Over the years I have tweaked which compiler warnings I use. There’s one in particular that I used to turn on but will turn off from now on:
GCC_WARN_SHADOW is essentially drawing your attention to you possibly doing something other than you intended. This is like most warnings, but the difference is that the behaviour
GCC_WARN_SHADOW is blocking is very useful.
Continue reading Against GCC_WARN_SHADOW
You probably know
CGRectMake, but did you know it’s not the only way to make rectangles? It’s not even the best way, really.
There’s also C99 initializer syntax.
The main advantage to the C99 syntax is that it gives you some very Objective-C like syntax, where the fields are close to the values rather than implied by positioning. (That’s not to say this is intentionally similar, or that it’s the only advantage. But it is nice.) It also provides type checking, and since fields are named it catches drifts in meaning that you otherwise wouldn’t catch.
It’s sometimes slightly more typing, but I use it everywhere now.
Continue reading C99 initializers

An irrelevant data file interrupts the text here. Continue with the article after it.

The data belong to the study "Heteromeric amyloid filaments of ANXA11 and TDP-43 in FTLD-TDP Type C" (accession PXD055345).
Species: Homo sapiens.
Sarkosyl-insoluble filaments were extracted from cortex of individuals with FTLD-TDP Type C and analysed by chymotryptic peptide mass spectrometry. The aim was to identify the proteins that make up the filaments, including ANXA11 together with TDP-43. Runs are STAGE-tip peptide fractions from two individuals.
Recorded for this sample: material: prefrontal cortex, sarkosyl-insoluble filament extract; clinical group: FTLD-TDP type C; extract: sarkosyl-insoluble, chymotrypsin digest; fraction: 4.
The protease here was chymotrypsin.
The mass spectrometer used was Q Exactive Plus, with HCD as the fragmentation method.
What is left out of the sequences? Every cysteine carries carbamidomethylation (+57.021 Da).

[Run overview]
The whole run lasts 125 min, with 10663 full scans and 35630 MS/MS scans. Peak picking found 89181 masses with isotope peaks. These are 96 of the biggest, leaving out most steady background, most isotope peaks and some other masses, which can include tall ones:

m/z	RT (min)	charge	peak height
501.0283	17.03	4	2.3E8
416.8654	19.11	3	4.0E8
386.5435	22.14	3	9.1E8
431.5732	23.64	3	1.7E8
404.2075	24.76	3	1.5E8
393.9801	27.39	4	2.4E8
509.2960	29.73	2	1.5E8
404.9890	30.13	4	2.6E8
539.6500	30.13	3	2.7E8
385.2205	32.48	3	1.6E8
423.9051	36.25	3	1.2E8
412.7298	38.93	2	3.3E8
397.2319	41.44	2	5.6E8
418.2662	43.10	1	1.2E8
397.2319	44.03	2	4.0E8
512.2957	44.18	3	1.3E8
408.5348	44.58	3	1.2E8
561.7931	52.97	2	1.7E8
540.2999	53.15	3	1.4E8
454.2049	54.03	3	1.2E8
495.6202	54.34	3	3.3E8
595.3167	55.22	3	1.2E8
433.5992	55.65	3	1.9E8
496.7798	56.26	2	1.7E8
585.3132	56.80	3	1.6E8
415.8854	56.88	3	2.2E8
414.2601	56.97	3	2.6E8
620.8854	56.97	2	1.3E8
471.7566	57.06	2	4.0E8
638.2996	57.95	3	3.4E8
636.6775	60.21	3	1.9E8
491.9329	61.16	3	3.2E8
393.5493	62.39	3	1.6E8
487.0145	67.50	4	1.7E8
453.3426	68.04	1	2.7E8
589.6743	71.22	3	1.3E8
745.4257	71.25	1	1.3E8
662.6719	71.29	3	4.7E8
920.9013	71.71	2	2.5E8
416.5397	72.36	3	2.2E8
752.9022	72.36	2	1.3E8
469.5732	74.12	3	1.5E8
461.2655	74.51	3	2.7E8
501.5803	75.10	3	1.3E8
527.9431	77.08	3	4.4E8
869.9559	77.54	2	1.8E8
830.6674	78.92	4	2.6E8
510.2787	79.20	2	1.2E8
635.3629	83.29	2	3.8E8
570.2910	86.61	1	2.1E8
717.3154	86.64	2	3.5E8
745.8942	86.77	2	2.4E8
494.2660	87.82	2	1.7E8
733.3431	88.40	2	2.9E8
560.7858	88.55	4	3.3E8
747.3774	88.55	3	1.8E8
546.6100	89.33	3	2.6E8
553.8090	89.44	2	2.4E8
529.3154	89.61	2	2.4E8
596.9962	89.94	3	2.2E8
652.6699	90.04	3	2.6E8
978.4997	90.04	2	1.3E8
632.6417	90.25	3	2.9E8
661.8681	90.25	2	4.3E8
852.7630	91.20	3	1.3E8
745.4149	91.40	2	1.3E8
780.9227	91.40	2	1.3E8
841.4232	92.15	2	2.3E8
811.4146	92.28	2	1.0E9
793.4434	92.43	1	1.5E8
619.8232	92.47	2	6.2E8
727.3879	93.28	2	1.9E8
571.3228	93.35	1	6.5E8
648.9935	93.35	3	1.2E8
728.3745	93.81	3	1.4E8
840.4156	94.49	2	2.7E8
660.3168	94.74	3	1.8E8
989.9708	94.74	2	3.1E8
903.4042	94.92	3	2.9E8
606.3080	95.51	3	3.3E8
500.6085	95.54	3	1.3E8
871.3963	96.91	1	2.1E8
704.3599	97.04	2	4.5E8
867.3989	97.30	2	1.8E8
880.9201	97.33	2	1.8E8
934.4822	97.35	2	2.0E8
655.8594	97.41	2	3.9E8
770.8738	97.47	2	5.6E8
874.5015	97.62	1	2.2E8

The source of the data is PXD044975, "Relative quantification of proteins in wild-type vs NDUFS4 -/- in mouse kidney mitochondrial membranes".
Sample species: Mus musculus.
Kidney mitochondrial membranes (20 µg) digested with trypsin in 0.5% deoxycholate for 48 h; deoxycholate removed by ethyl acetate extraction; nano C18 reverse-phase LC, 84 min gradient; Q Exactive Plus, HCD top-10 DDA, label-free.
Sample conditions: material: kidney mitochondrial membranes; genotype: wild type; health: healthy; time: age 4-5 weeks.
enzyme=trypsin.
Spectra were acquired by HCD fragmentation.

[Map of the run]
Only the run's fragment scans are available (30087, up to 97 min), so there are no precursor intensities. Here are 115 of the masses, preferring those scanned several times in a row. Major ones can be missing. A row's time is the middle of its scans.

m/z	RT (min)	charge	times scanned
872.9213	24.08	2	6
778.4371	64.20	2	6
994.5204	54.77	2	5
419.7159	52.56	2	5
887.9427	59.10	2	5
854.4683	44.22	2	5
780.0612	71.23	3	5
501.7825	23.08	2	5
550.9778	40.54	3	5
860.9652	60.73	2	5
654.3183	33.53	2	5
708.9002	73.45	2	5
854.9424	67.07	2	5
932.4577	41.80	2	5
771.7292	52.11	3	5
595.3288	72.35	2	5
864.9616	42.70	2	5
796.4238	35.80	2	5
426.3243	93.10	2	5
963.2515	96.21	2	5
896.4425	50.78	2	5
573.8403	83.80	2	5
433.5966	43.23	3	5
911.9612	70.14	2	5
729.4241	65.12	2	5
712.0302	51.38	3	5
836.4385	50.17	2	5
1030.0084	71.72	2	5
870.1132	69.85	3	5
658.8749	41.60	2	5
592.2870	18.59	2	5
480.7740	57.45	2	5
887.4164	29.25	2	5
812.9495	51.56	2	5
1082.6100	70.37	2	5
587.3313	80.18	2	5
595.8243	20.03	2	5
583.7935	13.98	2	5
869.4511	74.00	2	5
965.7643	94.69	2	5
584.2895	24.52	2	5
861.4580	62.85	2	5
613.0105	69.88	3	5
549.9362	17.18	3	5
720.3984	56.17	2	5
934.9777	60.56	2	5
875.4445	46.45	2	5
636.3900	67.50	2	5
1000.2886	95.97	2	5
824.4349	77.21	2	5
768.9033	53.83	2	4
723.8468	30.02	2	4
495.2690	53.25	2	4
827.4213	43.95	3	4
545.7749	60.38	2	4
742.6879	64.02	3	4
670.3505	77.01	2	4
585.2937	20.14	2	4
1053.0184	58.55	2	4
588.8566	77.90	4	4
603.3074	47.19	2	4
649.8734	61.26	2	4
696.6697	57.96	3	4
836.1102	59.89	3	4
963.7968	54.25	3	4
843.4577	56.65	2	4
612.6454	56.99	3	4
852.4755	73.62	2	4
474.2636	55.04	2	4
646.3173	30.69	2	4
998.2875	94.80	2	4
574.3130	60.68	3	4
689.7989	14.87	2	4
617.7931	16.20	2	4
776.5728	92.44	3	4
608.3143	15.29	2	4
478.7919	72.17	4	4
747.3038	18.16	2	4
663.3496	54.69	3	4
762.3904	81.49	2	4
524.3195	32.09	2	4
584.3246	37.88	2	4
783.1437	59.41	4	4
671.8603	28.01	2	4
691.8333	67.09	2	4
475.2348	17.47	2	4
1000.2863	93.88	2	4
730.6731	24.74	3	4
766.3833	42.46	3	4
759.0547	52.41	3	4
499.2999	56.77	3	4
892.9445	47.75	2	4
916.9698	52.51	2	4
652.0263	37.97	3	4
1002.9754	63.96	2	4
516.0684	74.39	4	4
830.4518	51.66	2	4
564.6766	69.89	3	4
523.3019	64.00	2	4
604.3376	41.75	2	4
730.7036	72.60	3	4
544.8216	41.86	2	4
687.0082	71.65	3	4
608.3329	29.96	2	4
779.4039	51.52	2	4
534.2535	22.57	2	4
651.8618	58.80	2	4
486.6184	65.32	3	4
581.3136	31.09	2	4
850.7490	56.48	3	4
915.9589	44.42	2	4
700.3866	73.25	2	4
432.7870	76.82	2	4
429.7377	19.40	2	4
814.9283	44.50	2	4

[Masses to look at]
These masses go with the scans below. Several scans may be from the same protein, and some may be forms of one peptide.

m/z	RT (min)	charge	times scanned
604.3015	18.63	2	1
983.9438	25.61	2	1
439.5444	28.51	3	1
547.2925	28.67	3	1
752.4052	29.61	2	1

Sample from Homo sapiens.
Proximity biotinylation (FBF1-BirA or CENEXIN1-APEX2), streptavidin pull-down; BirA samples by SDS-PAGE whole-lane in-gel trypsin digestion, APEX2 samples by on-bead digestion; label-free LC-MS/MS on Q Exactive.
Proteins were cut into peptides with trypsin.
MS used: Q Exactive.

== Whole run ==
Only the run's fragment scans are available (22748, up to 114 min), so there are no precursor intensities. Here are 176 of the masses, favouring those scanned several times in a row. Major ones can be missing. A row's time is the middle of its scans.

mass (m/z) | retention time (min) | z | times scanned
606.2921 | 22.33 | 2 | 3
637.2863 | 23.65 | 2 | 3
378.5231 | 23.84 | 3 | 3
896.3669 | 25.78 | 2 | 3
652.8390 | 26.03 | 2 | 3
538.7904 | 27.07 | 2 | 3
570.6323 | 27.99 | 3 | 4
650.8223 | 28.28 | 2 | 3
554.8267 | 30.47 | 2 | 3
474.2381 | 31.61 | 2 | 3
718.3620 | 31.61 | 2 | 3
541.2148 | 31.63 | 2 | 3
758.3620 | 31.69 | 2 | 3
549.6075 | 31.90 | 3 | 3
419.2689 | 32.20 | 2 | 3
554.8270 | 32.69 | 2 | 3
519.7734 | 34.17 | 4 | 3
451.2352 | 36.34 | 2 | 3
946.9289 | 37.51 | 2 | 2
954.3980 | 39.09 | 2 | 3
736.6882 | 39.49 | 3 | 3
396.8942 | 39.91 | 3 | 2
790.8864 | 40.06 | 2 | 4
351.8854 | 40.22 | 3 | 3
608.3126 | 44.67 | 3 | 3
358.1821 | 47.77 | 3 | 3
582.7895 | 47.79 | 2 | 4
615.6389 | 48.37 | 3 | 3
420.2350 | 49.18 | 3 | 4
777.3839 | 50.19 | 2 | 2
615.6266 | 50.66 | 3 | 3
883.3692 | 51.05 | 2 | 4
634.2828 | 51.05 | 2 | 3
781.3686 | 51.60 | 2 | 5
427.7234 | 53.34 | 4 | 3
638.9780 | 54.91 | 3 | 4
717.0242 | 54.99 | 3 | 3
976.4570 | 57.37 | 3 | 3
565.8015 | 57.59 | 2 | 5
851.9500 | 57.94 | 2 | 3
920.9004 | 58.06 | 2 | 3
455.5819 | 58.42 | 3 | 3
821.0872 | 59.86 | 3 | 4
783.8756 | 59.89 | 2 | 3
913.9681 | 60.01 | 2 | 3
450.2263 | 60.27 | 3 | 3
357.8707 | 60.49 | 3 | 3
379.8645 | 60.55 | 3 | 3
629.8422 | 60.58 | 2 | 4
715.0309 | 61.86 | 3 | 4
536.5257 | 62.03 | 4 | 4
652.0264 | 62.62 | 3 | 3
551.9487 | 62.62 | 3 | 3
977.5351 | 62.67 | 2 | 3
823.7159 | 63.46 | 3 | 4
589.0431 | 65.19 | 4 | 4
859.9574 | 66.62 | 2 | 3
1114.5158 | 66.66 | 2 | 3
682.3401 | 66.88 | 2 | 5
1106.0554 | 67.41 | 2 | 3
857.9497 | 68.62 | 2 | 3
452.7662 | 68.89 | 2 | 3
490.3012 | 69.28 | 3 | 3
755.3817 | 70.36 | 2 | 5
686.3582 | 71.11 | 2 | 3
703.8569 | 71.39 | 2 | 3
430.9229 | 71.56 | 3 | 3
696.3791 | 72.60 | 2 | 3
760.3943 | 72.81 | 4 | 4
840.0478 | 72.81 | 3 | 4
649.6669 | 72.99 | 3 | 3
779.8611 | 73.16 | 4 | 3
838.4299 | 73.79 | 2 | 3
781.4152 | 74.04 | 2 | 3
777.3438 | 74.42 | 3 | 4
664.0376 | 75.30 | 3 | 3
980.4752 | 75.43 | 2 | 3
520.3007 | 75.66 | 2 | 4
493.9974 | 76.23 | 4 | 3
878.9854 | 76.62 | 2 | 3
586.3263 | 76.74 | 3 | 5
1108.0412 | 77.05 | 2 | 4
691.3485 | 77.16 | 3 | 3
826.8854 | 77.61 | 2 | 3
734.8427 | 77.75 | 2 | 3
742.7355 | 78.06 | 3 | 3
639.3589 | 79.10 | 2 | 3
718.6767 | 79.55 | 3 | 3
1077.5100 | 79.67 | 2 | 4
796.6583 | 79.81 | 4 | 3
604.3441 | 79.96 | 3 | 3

In my previous entry, I discussed when
id will be promoted to
instancetype. But now that I’ve explained this, I’d like to explain why you should understand this but not rely on it. Instead, you should use
Let me start with this bold statement, then I’ll back up and explain it: Use
instancetype whenever it’s appropriate, which is whenever a class returns an instance of that same class.
Continue reading Why you should use instancetype instead of id
instancetype is a special type that can be returned from an Objective-C method. It specifies that the return is an object of the same type as the receiving class. In some cases, the compiler promotes an
id return to an instancetype: For instance, despite the definition of
[[NSString alloc] init], the compiler knows that it returns an
Continue reading When is id promoted to instancetype?
Properties were new in Objective-C 2.0, introduced in 2006. While pretty uncontroversial, along with them came dot syntax. Dot syntax is much more controversial.
In this article, I’ll discuss the advantages of
@property which make it worth using, and discuss “dot syntax.”
Continue reading A primer on @property and dot syntax